I do not understand the strong following of the pistol. I don't mean I don't understand why people like the pistol--I understand that. But the gun is just a decent plinker, with some advantages and some disadvantages. There are five to ten other target pistols in the market that are comparable, yet none have the type of fanboyism that the Ruger produces (well, maybe the S&W model 41 crowd).

This post is not an invitation to convince me that the ruger deserves all the praise the fanboys heap upon it. I am familiar with the weapon, and I dislike it for a number of reasons, and respect it for a number of other reasons.

I will say that if you did disassemble the Single Ten, it is much more difficult than the Mark 3 IMO. But there is very little need to disassemble the revolver--I doubt one out of every ten single six/ten owners have disassembled their revolvers.
I think a lot of the fanboyism with the Mark series has to do with it has been an extremely durable pistol and a fair price for several decades. It is easy to find lots if examples of them having uncountable rounds through them. If taken care of they will last several generations. That is part of the appeal. We see older used models everywhere. Lots of us remember getting them as kids. Add to they they are as good as any in their price range and you get a loyal following.

Other companies do 22lr handguns right but Ruger has been doing it right for decades at a good price.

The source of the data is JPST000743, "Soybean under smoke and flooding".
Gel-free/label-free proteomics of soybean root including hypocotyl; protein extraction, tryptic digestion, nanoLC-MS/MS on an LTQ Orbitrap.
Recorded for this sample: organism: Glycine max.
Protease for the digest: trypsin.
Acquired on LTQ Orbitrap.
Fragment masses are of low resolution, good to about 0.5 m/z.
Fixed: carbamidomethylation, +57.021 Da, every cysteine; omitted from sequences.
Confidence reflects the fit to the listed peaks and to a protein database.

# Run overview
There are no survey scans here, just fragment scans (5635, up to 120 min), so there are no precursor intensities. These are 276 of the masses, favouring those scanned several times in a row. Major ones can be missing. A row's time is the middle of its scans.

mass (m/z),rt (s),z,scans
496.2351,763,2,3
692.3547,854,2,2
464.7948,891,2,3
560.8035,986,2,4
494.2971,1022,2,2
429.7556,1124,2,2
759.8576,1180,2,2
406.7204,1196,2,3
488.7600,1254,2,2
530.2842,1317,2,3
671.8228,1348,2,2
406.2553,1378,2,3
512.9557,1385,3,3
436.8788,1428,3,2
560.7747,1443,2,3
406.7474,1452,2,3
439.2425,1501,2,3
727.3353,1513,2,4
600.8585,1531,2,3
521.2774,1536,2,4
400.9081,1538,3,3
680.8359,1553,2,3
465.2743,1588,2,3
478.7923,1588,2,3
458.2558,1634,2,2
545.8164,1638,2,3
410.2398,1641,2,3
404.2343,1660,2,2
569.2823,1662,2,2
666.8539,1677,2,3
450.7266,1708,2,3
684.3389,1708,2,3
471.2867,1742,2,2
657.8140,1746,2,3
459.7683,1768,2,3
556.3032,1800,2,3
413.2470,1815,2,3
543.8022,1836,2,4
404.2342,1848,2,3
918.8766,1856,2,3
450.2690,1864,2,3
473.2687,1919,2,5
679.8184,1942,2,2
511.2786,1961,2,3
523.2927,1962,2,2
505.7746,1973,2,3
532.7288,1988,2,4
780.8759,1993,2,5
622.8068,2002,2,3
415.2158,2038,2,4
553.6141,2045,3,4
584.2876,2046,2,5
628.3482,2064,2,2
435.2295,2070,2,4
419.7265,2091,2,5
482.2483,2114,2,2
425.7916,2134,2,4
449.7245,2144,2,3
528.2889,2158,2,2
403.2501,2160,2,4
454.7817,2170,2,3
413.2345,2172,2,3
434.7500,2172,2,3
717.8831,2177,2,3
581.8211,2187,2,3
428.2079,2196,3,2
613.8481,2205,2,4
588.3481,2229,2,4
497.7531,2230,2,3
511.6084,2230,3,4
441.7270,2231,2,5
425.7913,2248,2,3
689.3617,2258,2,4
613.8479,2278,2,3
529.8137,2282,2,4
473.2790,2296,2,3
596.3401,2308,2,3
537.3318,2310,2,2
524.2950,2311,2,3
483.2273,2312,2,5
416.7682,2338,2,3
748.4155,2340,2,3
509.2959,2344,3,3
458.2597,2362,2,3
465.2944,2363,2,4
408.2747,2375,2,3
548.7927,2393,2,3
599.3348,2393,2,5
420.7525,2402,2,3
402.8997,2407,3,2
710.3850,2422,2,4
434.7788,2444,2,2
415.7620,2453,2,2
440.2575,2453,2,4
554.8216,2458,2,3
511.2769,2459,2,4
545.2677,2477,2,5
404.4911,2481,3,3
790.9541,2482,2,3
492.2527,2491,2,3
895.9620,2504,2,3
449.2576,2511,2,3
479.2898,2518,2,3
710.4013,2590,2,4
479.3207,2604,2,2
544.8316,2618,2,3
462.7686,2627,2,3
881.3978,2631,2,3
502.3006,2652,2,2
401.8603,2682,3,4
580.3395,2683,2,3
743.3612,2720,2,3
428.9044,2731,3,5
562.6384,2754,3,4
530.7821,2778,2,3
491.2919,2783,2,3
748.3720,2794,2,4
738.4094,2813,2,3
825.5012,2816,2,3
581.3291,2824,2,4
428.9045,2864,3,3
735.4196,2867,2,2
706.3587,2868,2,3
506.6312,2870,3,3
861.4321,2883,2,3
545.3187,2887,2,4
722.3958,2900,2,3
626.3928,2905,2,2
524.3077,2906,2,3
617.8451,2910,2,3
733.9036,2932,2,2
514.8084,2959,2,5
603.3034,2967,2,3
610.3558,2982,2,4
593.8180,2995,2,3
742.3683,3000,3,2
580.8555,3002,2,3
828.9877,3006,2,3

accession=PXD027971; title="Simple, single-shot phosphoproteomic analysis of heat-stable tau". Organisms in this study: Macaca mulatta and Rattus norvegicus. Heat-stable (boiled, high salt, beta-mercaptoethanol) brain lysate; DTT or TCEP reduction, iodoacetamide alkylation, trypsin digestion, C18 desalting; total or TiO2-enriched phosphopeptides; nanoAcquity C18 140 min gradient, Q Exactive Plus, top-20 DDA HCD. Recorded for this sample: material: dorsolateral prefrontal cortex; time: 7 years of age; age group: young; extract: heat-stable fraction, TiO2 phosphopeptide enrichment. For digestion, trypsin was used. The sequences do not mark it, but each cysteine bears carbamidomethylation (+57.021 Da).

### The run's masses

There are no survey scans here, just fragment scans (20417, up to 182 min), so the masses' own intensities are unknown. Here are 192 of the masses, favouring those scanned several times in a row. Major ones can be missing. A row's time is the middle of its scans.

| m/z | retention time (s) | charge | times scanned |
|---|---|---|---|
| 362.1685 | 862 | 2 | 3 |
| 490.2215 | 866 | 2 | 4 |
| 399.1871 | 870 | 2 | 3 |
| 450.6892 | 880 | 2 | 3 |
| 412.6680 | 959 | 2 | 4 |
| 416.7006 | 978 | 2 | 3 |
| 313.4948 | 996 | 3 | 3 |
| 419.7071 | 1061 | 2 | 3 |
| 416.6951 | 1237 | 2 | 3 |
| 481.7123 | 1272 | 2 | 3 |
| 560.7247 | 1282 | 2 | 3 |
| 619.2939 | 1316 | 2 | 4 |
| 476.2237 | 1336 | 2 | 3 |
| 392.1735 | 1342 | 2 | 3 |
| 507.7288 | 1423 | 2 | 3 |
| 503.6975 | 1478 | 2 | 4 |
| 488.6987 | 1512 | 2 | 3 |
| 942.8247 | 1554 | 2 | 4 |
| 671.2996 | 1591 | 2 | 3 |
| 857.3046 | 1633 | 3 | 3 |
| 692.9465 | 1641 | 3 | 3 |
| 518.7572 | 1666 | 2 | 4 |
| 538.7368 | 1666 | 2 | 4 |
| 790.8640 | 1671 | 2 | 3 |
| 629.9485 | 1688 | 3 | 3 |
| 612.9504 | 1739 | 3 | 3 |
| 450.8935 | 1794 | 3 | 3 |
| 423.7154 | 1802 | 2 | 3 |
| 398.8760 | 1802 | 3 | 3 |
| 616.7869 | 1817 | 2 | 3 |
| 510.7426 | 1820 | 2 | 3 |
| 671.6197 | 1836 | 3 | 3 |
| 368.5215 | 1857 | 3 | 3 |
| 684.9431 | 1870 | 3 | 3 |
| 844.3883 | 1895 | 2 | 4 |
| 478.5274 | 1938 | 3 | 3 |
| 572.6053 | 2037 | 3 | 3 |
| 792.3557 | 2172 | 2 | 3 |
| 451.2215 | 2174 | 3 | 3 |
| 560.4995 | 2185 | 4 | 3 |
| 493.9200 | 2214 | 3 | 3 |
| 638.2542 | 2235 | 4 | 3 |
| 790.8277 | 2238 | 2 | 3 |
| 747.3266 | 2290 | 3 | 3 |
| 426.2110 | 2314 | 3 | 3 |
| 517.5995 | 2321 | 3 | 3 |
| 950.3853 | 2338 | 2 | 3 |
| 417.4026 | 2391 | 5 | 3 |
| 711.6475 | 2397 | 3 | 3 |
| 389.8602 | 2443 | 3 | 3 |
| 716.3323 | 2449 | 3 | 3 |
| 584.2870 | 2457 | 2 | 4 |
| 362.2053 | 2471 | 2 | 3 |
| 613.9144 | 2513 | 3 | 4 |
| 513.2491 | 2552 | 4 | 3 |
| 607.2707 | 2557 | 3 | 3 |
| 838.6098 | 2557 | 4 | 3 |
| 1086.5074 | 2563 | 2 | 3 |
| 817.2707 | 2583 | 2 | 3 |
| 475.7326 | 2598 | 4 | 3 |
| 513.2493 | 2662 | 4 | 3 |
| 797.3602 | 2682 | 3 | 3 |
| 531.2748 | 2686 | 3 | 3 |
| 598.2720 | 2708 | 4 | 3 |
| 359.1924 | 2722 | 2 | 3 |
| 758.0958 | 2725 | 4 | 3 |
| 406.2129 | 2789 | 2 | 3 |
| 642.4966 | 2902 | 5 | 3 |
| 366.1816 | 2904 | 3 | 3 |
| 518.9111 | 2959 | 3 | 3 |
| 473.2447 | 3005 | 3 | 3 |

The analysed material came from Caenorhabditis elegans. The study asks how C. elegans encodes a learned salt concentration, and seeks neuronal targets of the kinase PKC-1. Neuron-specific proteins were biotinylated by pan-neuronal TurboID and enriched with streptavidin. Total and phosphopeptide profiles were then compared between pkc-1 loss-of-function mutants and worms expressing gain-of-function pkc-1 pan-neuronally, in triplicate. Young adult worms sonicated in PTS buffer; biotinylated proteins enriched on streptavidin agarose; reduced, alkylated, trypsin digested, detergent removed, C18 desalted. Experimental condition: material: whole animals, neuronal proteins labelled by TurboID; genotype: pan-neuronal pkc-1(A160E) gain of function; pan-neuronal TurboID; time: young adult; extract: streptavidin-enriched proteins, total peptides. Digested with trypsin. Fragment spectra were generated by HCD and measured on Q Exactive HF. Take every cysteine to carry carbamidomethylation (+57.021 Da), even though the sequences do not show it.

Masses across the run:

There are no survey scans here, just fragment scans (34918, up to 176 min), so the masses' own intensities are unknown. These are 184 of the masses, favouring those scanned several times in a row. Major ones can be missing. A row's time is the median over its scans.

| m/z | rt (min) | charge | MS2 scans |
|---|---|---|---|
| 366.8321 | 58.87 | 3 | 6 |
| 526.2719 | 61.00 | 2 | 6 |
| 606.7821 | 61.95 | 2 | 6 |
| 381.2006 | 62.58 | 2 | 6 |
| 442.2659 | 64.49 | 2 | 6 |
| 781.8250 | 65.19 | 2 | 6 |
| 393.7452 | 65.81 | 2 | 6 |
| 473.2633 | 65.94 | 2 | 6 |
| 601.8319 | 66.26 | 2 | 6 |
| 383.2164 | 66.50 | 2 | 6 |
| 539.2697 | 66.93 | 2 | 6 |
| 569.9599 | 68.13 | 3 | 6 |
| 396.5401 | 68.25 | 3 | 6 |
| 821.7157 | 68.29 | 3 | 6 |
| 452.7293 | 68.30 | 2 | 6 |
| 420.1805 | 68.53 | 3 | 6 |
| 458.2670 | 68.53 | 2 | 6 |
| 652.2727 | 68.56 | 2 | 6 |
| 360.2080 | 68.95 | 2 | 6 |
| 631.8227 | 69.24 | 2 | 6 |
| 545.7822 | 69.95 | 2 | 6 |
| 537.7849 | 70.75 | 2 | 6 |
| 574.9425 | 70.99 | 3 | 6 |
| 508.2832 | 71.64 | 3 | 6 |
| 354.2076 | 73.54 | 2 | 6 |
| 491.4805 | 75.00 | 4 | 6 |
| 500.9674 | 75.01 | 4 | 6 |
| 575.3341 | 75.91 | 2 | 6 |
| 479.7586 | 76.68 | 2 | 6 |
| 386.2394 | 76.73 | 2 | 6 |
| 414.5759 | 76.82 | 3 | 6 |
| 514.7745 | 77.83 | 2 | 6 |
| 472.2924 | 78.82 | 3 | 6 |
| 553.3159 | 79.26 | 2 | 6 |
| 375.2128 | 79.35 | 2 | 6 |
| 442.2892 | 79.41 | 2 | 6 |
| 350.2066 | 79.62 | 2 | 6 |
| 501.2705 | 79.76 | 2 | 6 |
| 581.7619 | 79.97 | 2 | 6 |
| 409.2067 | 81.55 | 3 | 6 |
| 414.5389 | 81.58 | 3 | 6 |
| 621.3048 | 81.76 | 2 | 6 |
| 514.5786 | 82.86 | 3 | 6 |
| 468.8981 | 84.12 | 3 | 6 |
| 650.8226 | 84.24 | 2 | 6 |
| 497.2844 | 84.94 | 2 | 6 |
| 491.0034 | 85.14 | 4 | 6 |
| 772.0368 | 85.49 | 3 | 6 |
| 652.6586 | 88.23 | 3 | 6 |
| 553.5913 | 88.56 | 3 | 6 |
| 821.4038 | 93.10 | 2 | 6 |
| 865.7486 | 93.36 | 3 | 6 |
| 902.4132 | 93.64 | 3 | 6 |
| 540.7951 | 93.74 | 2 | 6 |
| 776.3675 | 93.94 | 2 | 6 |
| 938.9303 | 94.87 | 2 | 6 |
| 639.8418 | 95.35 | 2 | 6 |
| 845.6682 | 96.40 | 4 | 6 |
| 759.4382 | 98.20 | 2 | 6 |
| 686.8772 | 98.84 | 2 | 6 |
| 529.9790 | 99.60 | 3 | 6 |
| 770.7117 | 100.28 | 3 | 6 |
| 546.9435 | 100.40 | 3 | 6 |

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Old October 1, 2012, 04:04 PM   #33
pete2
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I find the single six to be much easier to disassemble and reassemble than the MKII. The Ruger single actions are extremely easy to work on compared to a MKII. Just replacing a mainspring in a MKII takes longer than the whole single action. I can probably do 3 single actions faster than one MKII.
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Old October 1, 2012, 04:24 PM   #34
aarondhgraham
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Guys at gun stores,,, Sheesh!

Quote:
The guy at the gunstore said he would pick a mark3 over a .22 wheelgun anytime because the old revolver technology just cant keep up with pistols,
The guy at the gun store is not giving you anything,,,
Except his own personal opinion,,,
A sad one at that.

Comparing revolver technology with semi-auto technology is a non sequitur,,,